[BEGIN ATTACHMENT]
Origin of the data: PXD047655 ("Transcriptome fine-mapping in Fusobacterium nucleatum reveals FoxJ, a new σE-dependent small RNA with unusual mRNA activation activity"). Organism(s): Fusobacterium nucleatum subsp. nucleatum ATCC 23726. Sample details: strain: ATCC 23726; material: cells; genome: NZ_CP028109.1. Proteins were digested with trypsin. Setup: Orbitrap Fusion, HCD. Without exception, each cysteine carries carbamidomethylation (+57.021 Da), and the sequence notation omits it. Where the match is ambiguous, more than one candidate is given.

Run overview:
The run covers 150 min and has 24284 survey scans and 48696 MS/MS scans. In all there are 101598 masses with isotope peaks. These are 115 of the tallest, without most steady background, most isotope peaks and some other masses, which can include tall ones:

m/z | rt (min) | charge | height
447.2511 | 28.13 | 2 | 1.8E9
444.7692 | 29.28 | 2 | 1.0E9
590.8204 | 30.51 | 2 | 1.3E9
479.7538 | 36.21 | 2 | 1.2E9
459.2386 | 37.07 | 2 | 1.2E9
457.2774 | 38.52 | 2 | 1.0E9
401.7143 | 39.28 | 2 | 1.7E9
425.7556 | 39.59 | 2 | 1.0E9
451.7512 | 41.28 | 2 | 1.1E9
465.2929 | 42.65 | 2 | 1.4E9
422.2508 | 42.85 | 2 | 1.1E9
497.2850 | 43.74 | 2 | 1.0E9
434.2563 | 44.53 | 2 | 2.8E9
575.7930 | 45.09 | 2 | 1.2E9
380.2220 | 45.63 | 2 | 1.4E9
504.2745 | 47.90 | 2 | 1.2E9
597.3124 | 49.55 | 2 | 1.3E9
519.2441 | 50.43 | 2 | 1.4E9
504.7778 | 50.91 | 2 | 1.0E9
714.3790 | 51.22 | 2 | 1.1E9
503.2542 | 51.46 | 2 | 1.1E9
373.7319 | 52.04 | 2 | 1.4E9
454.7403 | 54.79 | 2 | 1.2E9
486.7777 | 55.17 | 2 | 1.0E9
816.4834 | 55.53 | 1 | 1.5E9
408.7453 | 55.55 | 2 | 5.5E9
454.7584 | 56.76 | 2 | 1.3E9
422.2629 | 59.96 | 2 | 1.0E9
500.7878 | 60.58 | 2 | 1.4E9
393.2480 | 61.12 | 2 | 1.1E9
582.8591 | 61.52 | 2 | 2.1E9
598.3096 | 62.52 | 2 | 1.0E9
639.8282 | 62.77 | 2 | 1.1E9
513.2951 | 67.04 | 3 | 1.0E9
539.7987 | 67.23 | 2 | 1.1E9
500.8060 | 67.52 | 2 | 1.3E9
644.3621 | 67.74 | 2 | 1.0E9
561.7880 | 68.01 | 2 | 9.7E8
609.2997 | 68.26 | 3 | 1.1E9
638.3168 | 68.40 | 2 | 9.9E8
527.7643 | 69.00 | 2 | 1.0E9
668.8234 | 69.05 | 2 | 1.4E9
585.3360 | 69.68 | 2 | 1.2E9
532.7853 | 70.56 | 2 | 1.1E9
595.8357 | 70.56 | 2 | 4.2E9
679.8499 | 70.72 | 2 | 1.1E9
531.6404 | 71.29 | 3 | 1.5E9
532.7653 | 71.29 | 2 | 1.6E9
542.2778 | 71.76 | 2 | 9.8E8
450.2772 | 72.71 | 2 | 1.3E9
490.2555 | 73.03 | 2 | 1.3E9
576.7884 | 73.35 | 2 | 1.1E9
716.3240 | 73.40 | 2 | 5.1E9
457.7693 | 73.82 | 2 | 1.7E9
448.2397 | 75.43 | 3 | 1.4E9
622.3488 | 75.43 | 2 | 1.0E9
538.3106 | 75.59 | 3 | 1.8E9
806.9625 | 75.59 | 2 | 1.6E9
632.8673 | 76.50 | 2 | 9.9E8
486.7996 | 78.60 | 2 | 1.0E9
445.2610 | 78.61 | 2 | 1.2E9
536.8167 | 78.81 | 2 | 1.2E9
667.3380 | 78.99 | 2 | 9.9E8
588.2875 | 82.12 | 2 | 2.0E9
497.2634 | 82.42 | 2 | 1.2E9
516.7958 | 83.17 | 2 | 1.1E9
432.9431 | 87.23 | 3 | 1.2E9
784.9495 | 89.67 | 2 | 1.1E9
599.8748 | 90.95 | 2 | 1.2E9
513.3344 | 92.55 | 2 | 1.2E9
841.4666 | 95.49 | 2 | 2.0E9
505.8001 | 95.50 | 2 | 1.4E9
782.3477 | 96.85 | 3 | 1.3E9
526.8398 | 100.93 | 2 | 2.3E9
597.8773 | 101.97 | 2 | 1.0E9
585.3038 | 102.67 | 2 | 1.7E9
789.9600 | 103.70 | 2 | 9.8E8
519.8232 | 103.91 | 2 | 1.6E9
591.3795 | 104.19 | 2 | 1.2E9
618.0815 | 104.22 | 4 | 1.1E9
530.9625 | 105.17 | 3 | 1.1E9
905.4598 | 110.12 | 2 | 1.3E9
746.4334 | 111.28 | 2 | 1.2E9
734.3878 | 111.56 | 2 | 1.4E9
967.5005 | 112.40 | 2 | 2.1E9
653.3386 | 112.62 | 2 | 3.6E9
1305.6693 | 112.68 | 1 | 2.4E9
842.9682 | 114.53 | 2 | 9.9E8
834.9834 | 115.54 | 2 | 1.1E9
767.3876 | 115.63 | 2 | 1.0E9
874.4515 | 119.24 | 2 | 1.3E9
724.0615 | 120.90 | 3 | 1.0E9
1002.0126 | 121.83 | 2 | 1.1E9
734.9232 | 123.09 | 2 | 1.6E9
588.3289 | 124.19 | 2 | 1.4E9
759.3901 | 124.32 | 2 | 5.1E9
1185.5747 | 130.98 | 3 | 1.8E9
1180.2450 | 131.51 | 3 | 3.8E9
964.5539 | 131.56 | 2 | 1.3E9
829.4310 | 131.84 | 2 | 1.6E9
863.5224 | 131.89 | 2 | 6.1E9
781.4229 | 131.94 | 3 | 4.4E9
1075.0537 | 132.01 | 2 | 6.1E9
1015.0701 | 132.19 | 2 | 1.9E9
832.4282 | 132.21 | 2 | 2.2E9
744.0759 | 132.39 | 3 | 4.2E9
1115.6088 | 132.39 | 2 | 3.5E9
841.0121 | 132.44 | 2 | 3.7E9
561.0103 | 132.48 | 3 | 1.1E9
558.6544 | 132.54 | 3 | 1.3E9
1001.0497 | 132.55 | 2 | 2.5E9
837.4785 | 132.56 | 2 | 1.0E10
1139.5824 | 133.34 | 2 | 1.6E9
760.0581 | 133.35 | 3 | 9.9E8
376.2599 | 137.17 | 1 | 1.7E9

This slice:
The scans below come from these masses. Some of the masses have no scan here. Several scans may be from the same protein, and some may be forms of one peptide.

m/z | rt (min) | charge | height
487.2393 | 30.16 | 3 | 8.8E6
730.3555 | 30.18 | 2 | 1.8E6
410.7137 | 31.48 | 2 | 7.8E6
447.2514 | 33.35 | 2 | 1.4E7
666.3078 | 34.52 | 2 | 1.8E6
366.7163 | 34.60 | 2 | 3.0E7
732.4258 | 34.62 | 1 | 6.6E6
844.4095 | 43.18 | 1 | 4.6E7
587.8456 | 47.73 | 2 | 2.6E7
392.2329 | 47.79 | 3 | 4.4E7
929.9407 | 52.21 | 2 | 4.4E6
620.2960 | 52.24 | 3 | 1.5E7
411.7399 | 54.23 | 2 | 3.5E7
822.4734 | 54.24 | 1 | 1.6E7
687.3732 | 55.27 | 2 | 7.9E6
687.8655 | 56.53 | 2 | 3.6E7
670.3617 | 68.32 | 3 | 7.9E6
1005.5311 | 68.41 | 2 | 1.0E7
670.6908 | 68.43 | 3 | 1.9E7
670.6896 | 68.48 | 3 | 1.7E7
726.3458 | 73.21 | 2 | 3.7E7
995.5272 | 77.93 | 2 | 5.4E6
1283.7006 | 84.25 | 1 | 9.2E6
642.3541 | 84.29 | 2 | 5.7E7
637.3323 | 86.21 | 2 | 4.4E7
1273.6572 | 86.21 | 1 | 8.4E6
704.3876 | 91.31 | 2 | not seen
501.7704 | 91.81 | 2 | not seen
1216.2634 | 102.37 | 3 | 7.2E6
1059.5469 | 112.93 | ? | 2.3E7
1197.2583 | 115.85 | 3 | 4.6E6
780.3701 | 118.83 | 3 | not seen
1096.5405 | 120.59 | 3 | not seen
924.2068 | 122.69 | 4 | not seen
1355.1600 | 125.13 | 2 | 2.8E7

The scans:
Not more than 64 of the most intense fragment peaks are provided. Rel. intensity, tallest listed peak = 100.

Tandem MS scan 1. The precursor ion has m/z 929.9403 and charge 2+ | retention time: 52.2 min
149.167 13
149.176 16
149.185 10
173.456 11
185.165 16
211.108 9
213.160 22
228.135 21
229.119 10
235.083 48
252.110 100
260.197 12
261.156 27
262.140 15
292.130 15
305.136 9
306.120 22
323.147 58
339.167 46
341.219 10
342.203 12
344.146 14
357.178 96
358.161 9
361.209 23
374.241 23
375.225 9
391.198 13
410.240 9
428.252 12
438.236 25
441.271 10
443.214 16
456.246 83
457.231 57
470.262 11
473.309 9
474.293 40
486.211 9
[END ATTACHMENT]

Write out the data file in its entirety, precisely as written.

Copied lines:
Origin of the data: PXD047655 ("Transcriptome fine-mapping in Fusobacterium nucleatum reveals FoxJ, a new σE-dependent small RNA with unusual mRNA activation activity"). Organism(s): Fusobacterium nucleatum subsp. nucleatum ATCC 23726. Sample details: strain: ATCC 23726; material: cells; genome: NZ_CP028109.1. Proteins were digested with trypsin. Setup: Orbitrap Fusion, HCD. Without exception, each cysteine carries carbamidomethylation (+57.021 Da), and the sequence notation omits it. Where the match is ambiguous, more than one candidate is given.

Run overview:
The run covers 150 min and has 24284 survey scans and 48696 MS/MS scans. In all there are 101598 masses with isotope peaks. These are 115 of the tallest, without most steady background, most isotope peaks and some other masses, which can include tall ones:

m/z | rt (min) | charge | height
447.2511 | 28.13 | 2 | 1.8E9
444.7692 | 29.28 | 2 | 1.0E9
590.8204 | 30.51 | 2 | 1.3E9
479.7538 | 36.21 | 2 | 1.2E9
459.2386 | 37.07 | 2 | 1.2E9
457.2774 | 38.52 | 2 | 1.0E9
401.7143 | 39.28 | 2 | 1.7E9
425.7556 | 39.59 | 2 | 1.0E9
451.7512 | 41.28 | 2 | 1.1E9
465.2929 | 42.65 | 2 | 1.4E9
422.2508 | 42.85 | 2 | 1.1E9
497.2850 | 43.74 | 2 | 1.0E9
434.2563 | 44.53 | 2 | 2.8E9
575.7930 | 45.09 | 2 | 1.2E9
380.2220 | 45.63 | 2 | 1.4E9
504.2745 | 47.90 | 2 | 1.2E9
597.3124 | 49.55 | 2 | 1.3E9
519.2441 | 50.43 | 2 | 1.4E9
504.7778 | 50.91 | 2 | 1.0E9
714.3790 | 51.22 | 2 | 1.1E9
503.2542 | 51.46 | 2 | 1.1E9
373.7319 | 52.04 | 2 | 1.4E9
454.7403 | 54.79 | 2 | 1.2E9
486.7777 | 55.17 | 2 | 1.0E9
816.4834 | 55.53 | 1 | 1.5E9
408.7453 | 55.55 | 2 | 5.5E9
454.7584 | 56.76 | 2 | 1.3E9
422.2629 | 59.96 | 2 | 1.0E9
500.7878 | 60.58 | 2 | 1.4E9
393.2480 | 61.12 | 2 | 1.1E9
582.8591 | 61.52 | 2 | 2.1E9
598.3096 | 62.52 | 2 | 1.0E9
639.8282 | 62.77 | 2 | 1.1E9
513.2951 | 67.04 | 3 | 1.0E9
539.7987 | 67.23 | 2 | 1.1E9
500.8060 | 67.52 | 2 | 1.3E9
644.3621 | 67.74 | 2 | 1.0E9
561.7880 | 68.01 | 2 | 9.7E8
609.2997 | 68.26 | 3 | 1.1E9
638.3168 | 68.40 | 2 | 9.9E8
527.7643 | 69.00 | 2 | 1.0E9
668.8234 | 69.05 | 2 | 1.4E9
585.3360 | 69.68 | 2 | 1.2E9
532.7853 | 70.56 | 2 | 1.1E9
595.8357 | 70.56 | 2 | 4.2E9
679.8499 | 70.72 | 2 | 1.1E9
531.6404 | 71.29 | 3 | 1.5E9
532.7653 | 71.29 | 2 | 1.6E9
542.2778 | 71.76 | 2 | 9.8E8
450.2772 | 72.71 | 2 | 1.3E9
490.2555 | 73.03 | 2 | 1.3E9
576.7884 | 73.35 | 2 | 1.1E9
716.3240 | 73.40 | 2 | 5.1E9
457.7693 | 73.82 | 2 | 1.7E9
448.2397 | 75.43 | 3 | 1.4E9
622.3488 | 75.43 | 2 | 1.0E9
538.3106 | 75.59 | 3 | 1.8E9
806.9625 | 75.59 | 2 | 1.6E9
632.8673 | 76.50 | 2 | 9.9E8
486.7996 | 78.60 | 2 | 1.0E9
445.2610 | 78.61 | 2 | 1.2E9
536.8167 | 78.81 | 2 | 1.2E9
667.3380 | 78.99 | 2 | 9.9E8
588.2875 | 82.12 | 2 | 2.0E9
497.2634 | 82.42 | 2 | 1.2E9
516.7958 | 83.17 | 2 | 1.1E9
432.9431 | 87.23 | 3 | 1.2E9
784.9495 | 89.67 | 2 | 1.1E9
599.8748 | 90.95 | 2 | 1.2E9
513.3344 | 92.55 | 2 | 1.2E9
841.4666 | 95.49 | 2 | 2.0E9
505.8001 | 95.50 | 2 | 1.4E9
782.3477 | 96.85 | 3 | 1.3E9
526.8398 | 100.93 | 2 | 2.3E9
597.8773 | 101.97 | 2 | 1.0E9
585.3038 | 102.67 | 2 | 1.7E9
789.9600 | 103.70 | 2 | 9.8E8
519.8232 | 103.91 | 2 | 1.6E9
591.3795 | 104.19 | 2 | 1.2E9
618.0815 | 104.22 | 4 | 1.1E9
530.9625 | 105.17 | 3 | 1.1E9
905.4598 | 110.12 | 2 | 1.3E9
746.4334 | 111.28 | 2 | 1.2E9
734.3878 | 111.56 | 2 | 1.4E9
967.5005 | 112.40 | 2 | 2.1E9
653.3386 | 112.62 | 2 | 3.6E9
1305.6693 | 112.68 | 1 | 2.4E9
842.9682 | 114.53 | 2 | 9.9E8
834.9834 | 115.54 | 2 | 1.1E9
767.3876 | 115.63 | 2 | 1.0E9
874.4515 | 119.24 | 2 | 1.3E9
724.0615 | 120.90 | 3 | 1.0E9
1002.0126 | 121.83 | 2 | 1.1E9
734.9232 | 123.09 | 2 | 1.6E9
588.3289 | 124.19 | 2 | 1.4E9
759.3901 | 124.32 | 2 | 5.1E9
1185.5747 | 130.98 | 3 | 1.8E9
1180.2450 | 131.51 | 3 | 3.8E9
964.5539 | 131.56 | 2 | 1.3E9
829.4310 | 131.84 | 2 | 1.6E9
863.5224 | 131.89 | 2 | 6.1E9
781.4229 | 131.94 | 3 | 4.4E9
1075.0537 | 132.01 | 2 | 6.1E9
1015.0701 | 132.19 | 2 | 1.9E9
832.4282 | 132.21 | 2 | 2.2E9
744.0759 | 132.39 | 3 | 4.2E9
1115.6088 | 132.39 | 2 | 3.5E9
841.0121 | 132.44 | 2 | 3.7E9
561.0103 | 132.48 | 3 | 1.1E9
558.6544 | 132.54 | 3 | 1.3E9
1001.0497 | 132.55 | 2 | 2.5E9
837.4785 | 132.56 | 2 | 1.0E10
1139.5824 | 133.34 | 2 | 1.6E9
760.0581 | 133.35 | 3 | 9.9E8
376.2599 | 137.17 | 1 | 1.7E9

This slice:
The scans below come from these masses. Some of the masses have no scan here. Several scans may be from the same protein, and some may be forms of one peptide.

m/z | rt (min) | charge | height
487.2393 | 30.16 | 3 | 8.8E6
730.3555 | 30.18 | 2 | 1.8E6
410.7137 | 31.48 | 2 | 7.8E6
447.2514 | 33.35 | 2 | 1.4E7
666.3078 | 34.52 | 2 | 1.8E6
366.7163 | 34.60 | 2 | 3.0E7
732.4258 | 34.62 | 1 | 6.6E6
844.4095 | 43.18 | 1 | 4.6E7
587.8456 | 47.73 | 2 | 2.6E7
392.2329 | 47.79 | 3 | 4.4E7
929.9407 | 52.21 | 2 | 4.4E6
620.2960 | 52.24 | 3 | 1.5E7
411.7399 | 54.23 | 2 | 3.5E7
822.4734 | 54.24 | 1 | 1.6E7
687.3732 | 55.27 | 2 | 7.9E6
687.8655 | 56.53 | 2 | 3.6E7
670.3617 | 68.32 | 3 | 7.9E6
1005.5311 | 68.41 | 2 | 1.0E7
670.6908 | 68.43 | 3 | 1.9E7
670.6896 | 68.48 | 3 | 1.7E7
726.3458 | 73.21 | 2 | 3.7E7
995.5272 | 77.93 | 2 | 5.4E6
1283.7006 | 84.25 | 1 | 9.2E6
642.3541 | 84.29 | 2 | 5.7E7
637.3323 | 86.21 | 2 | 4.4E7
1273.6572 | 86.21 | 1 | 8.4E6
704.3876 | 91.31 | 2 | not seen
501.7704 | 91.81 | 2 | not seen
1216.2634 | 102.37 | 3 | 7.2E6
1059.5469 | 112.93 | ? | 2.3E7
1197.2583 | 115.85 | 3 | 4.6E6
780.3701 | 118.83 | 3 | not seen
1096.5405 | 120.59 | 3 | not seen
924.2068 | 122.69 | 4 | not seen
1355.1600 | 125.13 | 2 | 2.8E7

The scans:
Not more than 64 of the most intense fragment peaks are provided. Rel. intensity, tallest listed peak = 100.

Tandem MS scan 1. The precursor ion has m/z 929.9403 and charge 2+ | retention time: 52.2 min
149.167 13
149.176 16
149.185 10
173.456 11
185.165 16
211.108 9
213.160 22
228.135 21
229.119 10
235.083 48
252.110 100
260.197 12
261.156 27
262.140 15
292.130 15
305.136 9
306.120 22
323.147 58
339.167 46
341.219 10
342.203 12
344.146 14
357.178 96
358.161 9
361.209 23
374.241 23
375.225 9
391.198 13
410.240 9
428.252 12
438.236 25
441.271 10
443.214 16
456.246 83
457.231 57
470.262 11
473.309 9
474.293 40
486.211 9